Learning from Research: Fake News and Sherman’s March to the Sea

Research into Sherman’s March to the Sea and the role of African Americans led me to a better understanding of why historical analysis is an important skill. Throughout the research process, I was taking all these primary source accounts of the Civil War at face value and was temporarily lost in a Lost Cause way of looking at this period in history. I was trying to be impartial but overcompensated. From deeper research I realized that these primary sources conflict with other indisputable facts.

For instance, white southern women during Sherman’s March reported that black Union soldiers harassed them. At first, I did not question this. Then through further investigation, I realized that black soldiers were not even in Sherman’s army during the March. I did not know what to make of this story considering this revelation. I did not want to dismiss a primary source. After all, it was someone’s voice, someone’s personal experience. Ultimately, I discovered that these accounts were written well after the war had concluded. Some of these women were recalling events from when they were nine years old. This hit me as significant especially in a political environment when the term “fake news” is used to label news that anyone disagrees with.

F.O.C. Darley, “Sherman’s March to the Sea”, ca. 1883. [Library of Congress]

From all the stories and accounts I investigated in Sherman’s March, I just kept thinking that the different viewpoints that were espoused at this time were significantly emblematic of the viewpoints we have toward each other today in America. Many in the South still fly the Confederate flag and claim it as a point of pride in terms of state’s rights. However, they have their blinders on because that flag was flown in defense of slavery and was flown as Confederates massacred dozens of African Americans at Ebenezer Creek just before Sherman’s army entered Savannah.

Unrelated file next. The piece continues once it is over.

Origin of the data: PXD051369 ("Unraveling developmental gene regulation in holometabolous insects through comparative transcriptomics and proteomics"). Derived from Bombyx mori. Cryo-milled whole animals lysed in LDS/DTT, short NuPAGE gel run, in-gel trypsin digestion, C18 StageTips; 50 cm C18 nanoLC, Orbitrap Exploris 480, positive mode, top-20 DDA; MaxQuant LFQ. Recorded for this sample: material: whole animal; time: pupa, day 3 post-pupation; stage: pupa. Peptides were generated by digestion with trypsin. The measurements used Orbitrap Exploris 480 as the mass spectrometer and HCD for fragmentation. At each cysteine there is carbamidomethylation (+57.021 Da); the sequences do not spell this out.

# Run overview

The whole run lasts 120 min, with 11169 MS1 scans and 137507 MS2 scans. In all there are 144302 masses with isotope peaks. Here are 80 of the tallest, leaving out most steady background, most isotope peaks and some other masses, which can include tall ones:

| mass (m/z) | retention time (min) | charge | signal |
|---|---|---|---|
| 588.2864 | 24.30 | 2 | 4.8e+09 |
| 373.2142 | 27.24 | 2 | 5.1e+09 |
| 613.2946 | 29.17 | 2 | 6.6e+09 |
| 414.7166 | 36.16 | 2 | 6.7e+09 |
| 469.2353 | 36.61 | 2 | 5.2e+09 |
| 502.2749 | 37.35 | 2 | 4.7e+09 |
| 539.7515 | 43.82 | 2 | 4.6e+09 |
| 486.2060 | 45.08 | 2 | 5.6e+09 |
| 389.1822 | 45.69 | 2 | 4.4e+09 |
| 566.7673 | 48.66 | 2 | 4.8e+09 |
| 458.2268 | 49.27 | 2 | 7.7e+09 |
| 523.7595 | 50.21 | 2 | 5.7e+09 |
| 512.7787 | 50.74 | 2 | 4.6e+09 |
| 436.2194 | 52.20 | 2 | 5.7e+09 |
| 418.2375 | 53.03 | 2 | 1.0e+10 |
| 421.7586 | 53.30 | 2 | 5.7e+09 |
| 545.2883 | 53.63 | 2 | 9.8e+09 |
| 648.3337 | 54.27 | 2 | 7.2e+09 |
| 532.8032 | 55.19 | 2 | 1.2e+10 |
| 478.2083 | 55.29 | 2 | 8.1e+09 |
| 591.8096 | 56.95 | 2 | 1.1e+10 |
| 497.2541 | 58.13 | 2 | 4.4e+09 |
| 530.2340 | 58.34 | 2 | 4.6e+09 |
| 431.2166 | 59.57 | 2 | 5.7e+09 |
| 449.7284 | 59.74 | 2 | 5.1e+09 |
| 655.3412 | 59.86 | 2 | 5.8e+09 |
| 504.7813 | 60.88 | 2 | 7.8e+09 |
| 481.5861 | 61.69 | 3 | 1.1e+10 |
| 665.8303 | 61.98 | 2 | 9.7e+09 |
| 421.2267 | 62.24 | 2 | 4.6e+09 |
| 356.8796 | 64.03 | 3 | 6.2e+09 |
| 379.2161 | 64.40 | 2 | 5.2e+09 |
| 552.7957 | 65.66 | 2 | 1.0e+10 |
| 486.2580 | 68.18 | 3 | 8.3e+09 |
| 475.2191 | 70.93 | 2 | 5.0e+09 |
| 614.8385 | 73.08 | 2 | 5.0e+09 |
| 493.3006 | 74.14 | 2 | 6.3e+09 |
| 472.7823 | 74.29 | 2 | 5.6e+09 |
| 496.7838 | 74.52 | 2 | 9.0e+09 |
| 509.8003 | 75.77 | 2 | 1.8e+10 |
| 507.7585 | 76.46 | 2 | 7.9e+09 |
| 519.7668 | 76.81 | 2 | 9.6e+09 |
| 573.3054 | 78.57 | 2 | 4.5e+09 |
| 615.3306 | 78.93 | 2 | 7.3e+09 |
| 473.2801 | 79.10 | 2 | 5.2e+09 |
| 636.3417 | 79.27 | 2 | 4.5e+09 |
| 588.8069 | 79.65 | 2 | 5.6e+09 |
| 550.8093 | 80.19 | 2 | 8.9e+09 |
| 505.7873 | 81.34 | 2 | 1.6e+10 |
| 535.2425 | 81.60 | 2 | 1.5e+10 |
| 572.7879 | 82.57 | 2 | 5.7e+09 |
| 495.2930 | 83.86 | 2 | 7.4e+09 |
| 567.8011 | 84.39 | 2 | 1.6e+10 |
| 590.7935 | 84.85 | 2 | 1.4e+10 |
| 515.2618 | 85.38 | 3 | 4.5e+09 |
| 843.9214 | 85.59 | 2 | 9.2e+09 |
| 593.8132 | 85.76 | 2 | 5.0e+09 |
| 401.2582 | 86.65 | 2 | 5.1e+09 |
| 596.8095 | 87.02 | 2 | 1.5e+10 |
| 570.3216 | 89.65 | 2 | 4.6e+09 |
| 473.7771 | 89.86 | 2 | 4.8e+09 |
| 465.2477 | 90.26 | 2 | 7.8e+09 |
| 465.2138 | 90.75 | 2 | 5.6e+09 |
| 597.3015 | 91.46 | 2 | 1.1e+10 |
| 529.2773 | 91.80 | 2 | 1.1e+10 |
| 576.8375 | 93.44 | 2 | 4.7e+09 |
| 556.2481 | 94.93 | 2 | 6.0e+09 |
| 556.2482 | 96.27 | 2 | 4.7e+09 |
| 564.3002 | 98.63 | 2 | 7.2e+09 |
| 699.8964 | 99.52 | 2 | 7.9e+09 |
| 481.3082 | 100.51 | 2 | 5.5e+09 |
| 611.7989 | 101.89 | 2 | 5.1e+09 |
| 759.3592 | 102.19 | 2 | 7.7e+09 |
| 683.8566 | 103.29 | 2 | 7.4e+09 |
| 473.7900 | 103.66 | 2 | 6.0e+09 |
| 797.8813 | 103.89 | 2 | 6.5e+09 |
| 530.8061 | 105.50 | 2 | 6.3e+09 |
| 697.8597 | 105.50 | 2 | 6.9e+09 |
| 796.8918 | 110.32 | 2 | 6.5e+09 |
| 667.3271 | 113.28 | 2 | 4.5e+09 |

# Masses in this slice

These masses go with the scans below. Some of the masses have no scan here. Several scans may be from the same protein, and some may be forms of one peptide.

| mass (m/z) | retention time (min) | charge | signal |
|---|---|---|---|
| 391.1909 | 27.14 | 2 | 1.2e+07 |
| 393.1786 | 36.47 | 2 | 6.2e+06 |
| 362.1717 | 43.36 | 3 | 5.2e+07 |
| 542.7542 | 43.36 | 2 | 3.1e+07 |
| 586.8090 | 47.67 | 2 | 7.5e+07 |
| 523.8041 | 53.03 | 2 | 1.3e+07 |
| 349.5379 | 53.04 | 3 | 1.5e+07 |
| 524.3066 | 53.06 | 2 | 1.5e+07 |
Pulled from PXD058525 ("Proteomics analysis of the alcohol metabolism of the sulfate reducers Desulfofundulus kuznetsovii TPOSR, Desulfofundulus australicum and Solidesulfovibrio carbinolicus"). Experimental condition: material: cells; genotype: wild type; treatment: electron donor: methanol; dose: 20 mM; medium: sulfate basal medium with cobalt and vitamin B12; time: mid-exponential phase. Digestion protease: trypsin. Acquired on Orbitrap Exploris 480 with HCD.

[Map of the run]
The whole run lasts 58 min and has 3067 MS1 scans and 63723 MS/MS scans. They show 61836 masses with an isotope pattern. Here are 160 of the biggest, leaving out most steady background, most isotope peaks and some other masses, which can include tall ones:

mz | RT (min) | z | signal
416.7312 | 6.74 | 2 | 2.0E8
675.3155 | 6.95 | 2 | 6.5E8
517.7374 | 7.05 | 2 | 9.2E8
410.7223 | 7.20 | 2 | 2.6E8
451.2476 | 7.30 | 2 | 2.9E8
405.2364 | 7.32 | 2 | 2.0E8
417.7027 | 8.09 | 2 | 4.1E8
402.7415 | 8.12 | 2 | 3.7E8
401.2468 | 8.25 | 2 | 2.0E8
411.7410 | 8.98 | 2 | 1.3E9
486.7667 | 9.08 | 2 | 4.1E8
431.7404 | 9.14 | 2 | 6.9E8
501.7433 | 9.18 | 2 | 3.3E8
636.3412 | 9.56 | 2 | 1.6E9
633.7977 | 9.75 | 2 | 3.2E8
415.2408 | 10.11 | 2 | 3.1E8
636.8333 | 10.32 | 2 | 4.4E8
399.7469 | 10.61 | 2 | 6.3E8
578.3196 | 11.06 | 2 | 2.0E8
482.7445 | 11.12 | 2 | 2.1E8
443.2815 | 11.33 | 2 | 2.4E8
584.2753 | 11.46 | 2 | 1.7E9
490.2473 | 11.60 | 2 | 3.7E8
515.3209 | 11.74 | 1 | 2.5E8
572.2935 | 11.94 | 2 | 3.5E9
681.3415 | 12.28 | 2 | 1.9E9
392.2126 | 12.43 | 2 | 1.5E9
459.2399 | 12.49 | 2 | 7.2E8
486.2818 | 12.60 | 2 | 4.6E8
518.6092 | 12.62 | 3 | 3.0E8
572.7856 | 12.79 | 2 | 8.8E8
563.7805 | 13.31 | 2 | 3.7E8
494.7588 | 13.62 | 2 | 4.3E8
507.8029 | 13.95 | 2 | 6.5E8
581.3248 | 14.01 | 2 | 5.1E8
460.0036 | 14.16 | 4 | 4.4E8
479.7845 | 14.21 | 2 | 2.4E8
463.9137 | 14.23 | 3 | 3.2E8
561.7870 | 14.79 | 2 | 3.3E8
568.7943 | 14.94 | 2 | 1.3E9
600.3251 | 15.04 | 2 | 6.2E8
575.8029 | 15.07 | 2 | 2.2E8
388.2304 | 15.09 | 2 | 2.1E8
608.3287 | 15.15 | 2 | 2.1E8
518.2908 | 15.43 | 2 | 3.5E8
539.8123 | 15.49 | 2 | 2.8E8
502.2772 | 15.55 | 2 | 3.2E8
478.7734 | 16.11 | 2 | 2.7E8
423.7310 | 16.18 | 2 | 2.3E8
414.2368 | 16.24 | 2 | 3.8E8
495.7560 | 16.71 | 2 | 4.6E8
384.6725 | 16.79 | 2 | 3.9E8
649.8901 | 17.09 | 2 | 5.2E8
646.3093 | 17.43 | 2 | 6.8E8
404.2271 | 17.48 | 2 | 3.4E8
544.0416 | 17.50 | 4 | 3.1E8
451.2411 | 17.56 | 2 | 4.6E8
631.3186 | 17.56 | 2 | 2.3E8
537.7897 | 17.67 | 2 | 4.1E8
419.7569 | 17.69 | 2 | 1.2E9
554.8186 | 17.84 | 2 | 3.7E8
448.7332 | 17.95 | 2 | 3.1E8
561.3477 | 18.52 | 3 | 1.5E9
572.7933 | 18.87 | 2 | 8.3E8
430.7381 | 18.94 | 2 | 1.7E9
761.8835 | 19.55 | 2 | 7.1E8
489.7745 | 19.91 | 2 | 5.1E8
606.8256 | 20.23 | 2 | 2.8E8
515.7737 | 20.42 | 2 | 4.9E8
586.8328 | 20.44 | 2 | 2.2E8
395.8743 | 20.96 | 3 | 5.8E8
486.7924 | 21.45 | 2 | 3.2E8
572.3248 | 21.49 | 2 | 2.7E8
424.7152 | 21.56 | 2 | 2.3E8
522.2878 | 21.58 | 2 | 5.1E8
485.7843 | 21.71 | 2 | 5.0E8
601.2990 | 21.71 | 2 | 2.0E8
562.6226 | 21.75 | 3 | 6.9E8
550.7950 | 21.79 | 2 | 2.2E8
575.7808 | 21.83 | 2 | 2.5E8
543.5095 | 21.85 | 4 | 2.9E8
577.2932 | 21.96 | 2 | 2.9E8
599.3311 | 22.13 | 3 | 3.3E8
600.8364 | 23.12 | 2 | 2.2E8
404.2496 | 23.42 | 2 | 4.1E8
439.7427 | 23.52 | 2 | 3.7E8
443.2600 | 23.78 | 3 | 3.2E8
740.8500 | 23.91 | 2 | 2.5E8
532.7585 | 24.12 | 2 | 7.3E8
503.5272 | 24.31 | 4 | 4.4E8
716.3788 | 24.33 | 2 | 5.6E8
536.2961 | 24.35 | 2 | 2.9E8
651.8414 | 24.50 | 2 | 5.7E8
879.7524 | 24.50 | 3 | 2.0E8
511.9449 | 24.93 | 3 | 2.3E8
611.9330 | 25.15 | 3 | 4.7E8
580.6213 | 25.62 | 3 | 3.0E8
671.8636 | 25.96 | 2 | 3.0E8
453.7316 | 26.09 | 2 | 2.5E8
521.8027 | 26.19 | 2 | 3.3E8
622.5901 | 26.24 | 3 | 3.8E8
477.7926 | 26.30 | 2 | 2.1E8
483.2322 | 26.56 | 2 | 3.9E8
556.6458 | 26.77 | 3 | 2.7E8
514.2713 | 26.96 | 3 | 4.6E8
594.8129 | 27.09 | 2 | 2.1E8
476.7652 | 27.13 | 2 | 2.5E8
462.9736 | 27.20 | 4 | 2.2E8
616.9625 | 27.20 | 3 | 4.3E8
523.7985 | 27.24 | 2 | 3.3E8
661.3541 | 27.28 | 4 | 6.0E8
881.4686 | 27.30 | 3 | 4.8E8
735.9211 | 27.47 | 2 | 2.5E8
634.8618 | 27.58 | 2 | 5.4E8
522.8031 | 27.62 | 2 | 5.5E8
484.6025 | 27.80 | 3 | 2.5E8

In my senior seminar paper, I argued that we need to investigate the African American experiences during Sherman’s March to really understand the war and how it became rooted in our historical memory. The Union wanted to help African Americans, but they provided insufficient resources and did not have much of a plan except to put an end to American slavery. I think this is symbolic because we are still trying to unite a heavily divided nation. The impact of Sherman’s March significantly contributed to this deep division. Some white southerners still speak of Sherman with hatred. The harshness of Sherman’s March is what left the raw and bitter memories that have been most memorable about the Civil War.

General Sherman on horseback reviews a military parade in front of the Customs House, Savannah.
“Gen. Sherman reviewing his army in Savannah before starting on his new campaign” [Library of Congress]

What is the significance of this topic? The problems we have in this country today are not new. The Civil War echoes the problems America’s Founders had in the creation of our Constitution. They are the same problems that Americans have been having every year for a couple of centuries. We still have some of the same racism and the same problems in this country. We are still fighting over the best ways to govern and the powers that the government should or should not have. We are still struggling for promises of equality and freedom that this country first invoked in people with the call for a Declaration of Independence.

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